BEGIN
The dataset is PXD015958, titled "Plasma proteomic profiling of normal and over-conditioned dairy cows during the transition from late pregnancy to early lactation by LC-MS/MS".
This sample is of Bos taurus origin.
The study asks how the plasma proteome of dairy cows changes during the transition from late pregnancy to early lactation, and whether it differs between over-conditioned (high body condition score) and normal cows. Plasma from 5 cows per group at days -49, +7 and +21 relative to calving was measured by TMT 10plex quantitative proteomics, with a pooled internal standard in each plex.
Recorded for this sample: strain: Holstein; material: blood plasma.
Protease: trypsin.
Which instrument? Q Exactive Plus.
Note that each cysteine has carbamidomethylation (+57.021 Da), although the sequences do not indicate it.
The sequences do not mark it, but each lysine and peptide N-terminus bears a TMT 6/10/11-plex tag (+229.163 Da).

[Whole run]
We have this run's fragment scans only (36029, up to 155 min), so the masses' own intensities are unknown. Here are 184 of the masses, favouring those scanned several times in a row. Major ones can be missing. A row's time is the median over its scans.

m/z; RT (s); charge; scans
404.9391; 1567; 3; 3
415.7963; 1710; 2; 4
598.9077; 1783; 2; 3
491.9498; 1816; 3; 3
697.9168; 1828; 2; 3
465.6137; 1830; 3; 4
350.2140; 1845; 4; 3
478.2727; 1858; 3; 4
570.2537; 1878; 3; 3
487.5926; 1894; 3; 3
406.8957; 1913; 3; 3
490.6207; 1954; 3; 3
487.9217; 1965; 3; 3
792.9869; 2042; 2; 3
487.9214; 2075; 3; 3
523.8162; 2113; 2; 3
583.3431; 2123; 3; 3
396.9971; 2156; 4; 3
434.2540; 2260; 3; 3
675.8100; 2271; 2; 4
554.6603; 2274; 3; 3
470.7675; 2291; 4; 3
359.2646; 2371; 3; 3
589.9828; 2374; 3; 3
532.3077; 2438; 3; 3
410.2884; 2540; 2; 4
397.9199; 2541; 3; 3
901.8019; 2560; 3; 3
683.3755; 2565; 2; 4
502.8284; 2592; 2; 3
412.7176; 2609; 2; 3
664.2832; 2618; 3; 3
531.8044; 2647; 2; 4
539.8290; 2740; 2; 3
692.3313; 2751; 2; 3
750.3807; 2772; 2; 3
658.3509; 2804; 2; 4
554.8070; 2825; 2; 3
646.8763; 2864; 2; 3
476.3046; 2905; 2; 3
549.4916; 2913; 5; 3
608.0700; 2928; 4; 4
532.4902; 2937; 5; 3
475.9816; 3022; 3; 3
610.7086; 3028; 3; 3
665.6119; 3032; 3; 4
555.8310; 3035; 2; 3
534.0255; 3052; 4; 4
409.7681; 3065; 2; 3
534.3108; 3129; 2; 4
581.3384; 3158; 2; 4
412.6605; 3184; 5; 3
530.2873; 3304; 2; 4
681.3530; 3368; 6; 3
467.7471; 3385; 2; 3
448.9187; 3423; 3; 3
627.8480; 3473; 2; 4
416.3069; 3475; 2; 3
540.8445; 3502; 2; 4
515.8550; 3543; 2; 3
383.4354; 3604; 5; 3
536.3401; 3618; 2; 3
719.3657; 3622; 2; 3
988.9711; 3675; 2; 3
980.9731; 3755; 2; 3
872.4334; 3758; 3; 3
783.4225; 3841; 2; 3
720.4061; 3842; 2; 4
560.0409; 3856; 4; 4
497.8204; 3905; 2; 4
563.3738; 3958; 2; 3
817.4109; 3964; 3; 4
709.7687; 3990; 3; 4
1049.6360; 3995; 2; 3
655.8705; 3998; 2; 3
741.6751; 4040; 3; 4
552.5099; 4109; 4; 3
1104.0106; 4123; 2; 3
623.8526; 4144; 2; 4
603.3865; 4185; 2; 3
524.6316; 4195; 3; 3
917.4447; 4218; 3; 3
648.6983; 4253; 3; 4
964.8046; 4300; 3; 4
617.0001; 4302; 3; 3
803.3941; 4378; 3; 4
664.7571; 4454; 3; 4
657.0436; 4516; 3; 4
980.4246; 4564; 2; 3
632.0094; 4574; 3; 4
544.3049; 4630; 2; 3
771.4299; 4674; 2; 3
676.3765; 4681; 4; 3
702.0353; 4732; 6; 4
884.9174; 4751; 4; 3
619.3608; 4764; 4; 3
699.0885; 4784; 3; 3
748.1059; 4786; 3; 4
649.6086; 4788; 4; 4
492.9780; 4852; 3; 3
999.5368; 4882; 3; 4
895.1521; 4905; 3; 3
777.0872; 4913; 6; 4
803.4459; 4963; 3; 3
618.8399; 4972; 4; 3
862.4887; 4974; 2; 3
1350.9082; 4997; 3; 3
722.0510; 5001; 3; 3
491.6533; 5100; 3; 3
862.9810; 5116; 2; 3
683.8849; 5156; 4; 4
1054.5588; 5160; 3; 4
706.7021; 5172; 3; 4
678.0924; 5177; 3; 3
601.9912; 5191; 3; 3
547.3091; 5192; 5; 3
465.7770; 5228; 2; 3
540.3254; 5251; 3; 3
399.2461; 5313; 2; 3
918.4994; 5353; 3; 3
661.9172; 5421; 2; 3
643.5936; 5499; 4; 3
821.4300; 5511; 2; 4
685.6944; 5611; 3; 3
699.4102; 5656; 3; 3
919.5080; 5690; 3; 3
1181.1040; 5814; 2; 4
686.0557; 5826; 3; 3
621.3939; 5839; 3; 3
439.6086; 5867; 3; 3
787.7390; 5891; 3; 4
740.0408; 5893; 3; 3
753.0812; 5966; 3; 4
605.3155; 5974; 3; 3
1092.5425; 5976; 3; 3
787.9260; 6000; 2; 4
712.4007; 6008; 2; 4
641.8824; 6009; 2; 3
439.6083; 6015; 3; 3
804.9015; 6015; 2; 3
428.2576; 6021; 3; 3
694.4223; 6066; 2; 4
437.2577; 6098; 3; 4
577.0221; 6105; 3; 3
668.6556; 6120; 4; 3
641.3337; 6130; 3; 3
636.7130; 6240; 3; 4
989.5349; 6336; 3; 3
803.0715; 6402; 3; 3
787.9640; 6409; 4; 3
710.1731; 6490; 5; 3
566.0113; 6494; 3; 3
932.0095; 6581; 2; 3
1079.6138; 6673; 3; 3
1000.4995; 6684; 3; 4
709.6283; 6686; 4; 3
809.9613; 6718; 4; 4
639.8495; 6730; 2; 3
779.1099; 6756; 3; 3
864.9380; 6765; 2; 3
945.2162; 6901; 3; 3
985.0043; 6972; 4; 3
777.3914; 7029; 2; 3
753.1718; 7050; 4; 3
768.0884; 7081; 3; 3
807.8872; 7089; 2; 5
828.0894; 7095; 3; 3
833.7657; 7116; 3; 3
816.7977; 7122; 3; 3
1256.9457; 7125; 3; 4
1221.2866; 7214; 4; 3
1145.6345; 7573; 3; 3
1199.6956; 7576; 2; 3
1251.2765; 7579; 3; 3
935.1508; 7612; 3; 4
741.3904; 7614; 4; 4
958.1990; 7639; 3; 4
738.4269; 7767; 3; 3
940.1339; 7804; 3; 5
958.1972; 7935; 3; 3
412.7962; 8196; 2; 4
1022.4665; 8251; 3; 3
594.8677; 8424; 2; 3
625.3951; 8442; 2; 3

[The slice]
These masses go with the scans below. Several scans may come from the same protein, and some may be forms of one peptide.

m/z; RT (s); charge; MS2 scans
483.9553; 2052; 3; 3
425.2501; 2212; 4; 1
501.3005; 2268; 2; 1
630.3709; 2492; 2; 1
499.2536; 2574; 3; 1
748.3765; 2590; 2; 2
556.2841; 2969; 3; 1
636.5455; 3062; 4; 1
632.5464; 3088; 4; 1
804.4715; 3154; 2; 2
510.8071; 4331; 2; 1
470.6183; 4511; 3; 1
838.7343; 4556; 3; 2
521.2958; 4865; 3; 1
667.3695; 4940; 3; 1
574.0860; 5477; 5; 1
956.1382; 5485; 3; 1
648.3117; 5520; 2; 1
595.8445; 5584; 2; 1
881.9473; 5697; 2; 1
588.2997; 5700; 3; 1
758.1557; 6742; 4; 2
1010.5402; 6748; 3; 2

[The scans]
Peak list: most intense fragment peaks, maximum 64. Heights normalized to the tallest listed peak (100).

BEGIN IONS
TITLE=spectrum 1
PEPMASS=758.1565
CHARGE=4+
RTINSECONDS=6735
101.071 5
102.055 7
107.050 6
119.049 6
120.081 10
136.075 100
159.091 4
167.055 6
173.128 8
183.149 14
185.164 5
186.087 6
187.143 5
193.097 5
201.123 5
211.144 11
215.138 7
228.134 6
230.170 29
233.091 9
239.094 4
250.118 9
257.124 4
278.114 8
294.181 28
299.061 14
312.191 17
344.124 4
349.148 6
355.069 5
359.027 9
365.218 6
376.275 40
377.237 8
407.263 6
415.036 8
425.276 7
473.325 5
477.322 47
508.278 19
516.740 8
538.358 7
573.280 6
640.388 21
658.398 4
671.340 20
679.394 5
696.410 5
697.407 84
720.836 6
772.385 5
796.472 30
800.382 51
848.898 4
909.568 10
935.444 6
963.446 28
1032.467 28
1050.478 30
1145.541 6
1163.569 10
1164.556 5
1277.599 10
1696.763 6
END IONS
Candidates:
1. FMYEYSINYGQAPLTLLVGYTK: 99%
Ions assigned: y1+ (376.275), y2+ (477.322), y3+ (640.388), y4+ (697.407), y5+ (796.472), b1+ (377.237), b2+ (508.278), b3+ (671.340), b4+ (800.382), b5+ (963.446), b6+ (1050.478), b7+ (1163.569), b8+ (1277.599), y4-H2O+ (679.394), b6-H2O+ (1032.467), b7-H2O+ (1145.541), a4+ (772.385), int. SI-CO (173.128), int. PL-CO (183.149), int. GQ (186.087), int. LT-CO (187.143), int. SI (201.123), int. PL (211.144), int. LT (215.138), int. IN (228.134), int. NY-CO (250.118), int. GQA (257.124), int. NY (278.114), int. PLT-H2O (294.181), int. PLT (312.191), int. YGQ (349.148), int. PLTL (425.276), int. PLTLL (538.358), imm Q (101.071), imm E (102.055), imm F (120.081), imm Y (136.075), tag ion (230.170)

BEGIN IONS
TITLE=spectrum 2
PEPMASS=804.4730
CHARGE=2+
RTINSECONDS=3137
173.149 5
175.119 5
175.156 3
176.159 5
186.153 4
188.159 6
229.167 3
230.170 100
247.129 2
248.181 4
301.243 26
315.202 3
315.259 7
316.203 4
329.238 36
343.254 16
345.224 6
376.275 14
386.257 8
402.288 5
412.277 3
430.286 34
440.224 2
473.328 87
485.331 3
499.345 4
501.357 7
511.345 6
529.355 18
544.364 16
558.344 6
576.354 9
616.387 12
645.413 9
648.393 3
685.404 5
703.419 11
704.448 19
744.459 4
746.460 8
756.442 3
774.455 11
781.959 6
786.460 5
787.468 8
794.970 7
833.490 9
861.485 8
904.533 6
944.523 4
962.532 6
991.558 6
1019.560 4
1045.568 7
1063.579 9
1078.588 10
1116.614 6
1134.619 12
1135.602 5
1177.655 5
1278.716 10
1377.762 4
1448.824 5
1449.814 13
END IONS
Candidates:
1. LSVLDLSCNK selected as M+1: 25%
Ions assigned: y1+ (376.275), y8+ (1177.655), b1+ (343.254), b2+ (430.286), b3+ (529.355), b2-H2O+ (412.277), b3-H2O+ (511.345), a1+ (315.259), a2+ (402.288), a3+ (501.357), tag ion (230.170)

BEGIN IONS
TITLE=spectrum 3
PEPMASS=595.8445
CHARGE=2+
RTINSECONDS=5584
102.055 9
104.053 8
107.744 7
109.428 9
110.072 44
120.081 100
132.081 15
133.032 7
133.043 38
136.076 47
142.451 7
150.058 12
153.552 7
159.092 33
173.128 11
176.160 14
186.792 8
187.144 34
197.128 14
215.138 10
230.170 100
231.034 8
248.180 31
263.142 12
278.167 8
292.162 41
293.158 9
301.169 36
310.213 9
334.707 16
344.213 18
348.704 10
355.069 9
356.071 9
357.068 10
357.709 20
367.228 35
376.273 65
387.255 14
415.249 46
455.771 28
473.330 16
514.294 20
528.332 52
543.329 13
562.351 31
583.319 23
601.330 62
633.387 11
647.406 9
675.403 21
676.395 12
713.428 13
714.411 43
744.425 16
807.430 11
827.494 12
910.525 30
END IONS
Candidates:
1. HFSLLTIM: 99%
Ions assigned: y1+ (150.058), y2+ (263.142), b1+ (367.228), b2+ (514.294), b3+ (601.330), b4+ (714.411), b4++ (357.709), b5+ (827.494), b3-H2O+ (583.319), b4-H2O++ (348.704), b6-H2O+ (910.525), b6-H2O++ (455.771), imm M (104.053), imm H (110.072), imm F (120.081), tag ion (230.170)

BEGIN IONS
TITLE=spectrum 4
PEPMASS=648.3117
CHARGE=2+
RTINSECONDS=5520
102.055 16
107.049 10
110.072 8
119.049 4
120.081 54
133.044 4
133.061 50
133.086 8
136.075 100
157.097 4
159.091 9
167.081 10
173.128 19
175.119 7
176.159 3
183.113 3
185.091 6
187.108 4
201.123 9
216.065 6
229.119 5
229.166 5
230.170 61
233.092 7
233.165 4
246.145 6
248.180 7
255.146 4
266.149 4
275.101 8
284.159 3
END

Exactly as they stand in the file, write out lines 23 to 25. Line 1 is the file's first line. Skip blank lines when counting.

490.6207; 1954; 3; 3
487.9217; 1965; 3; 3
792.9869; 2042; 2; 3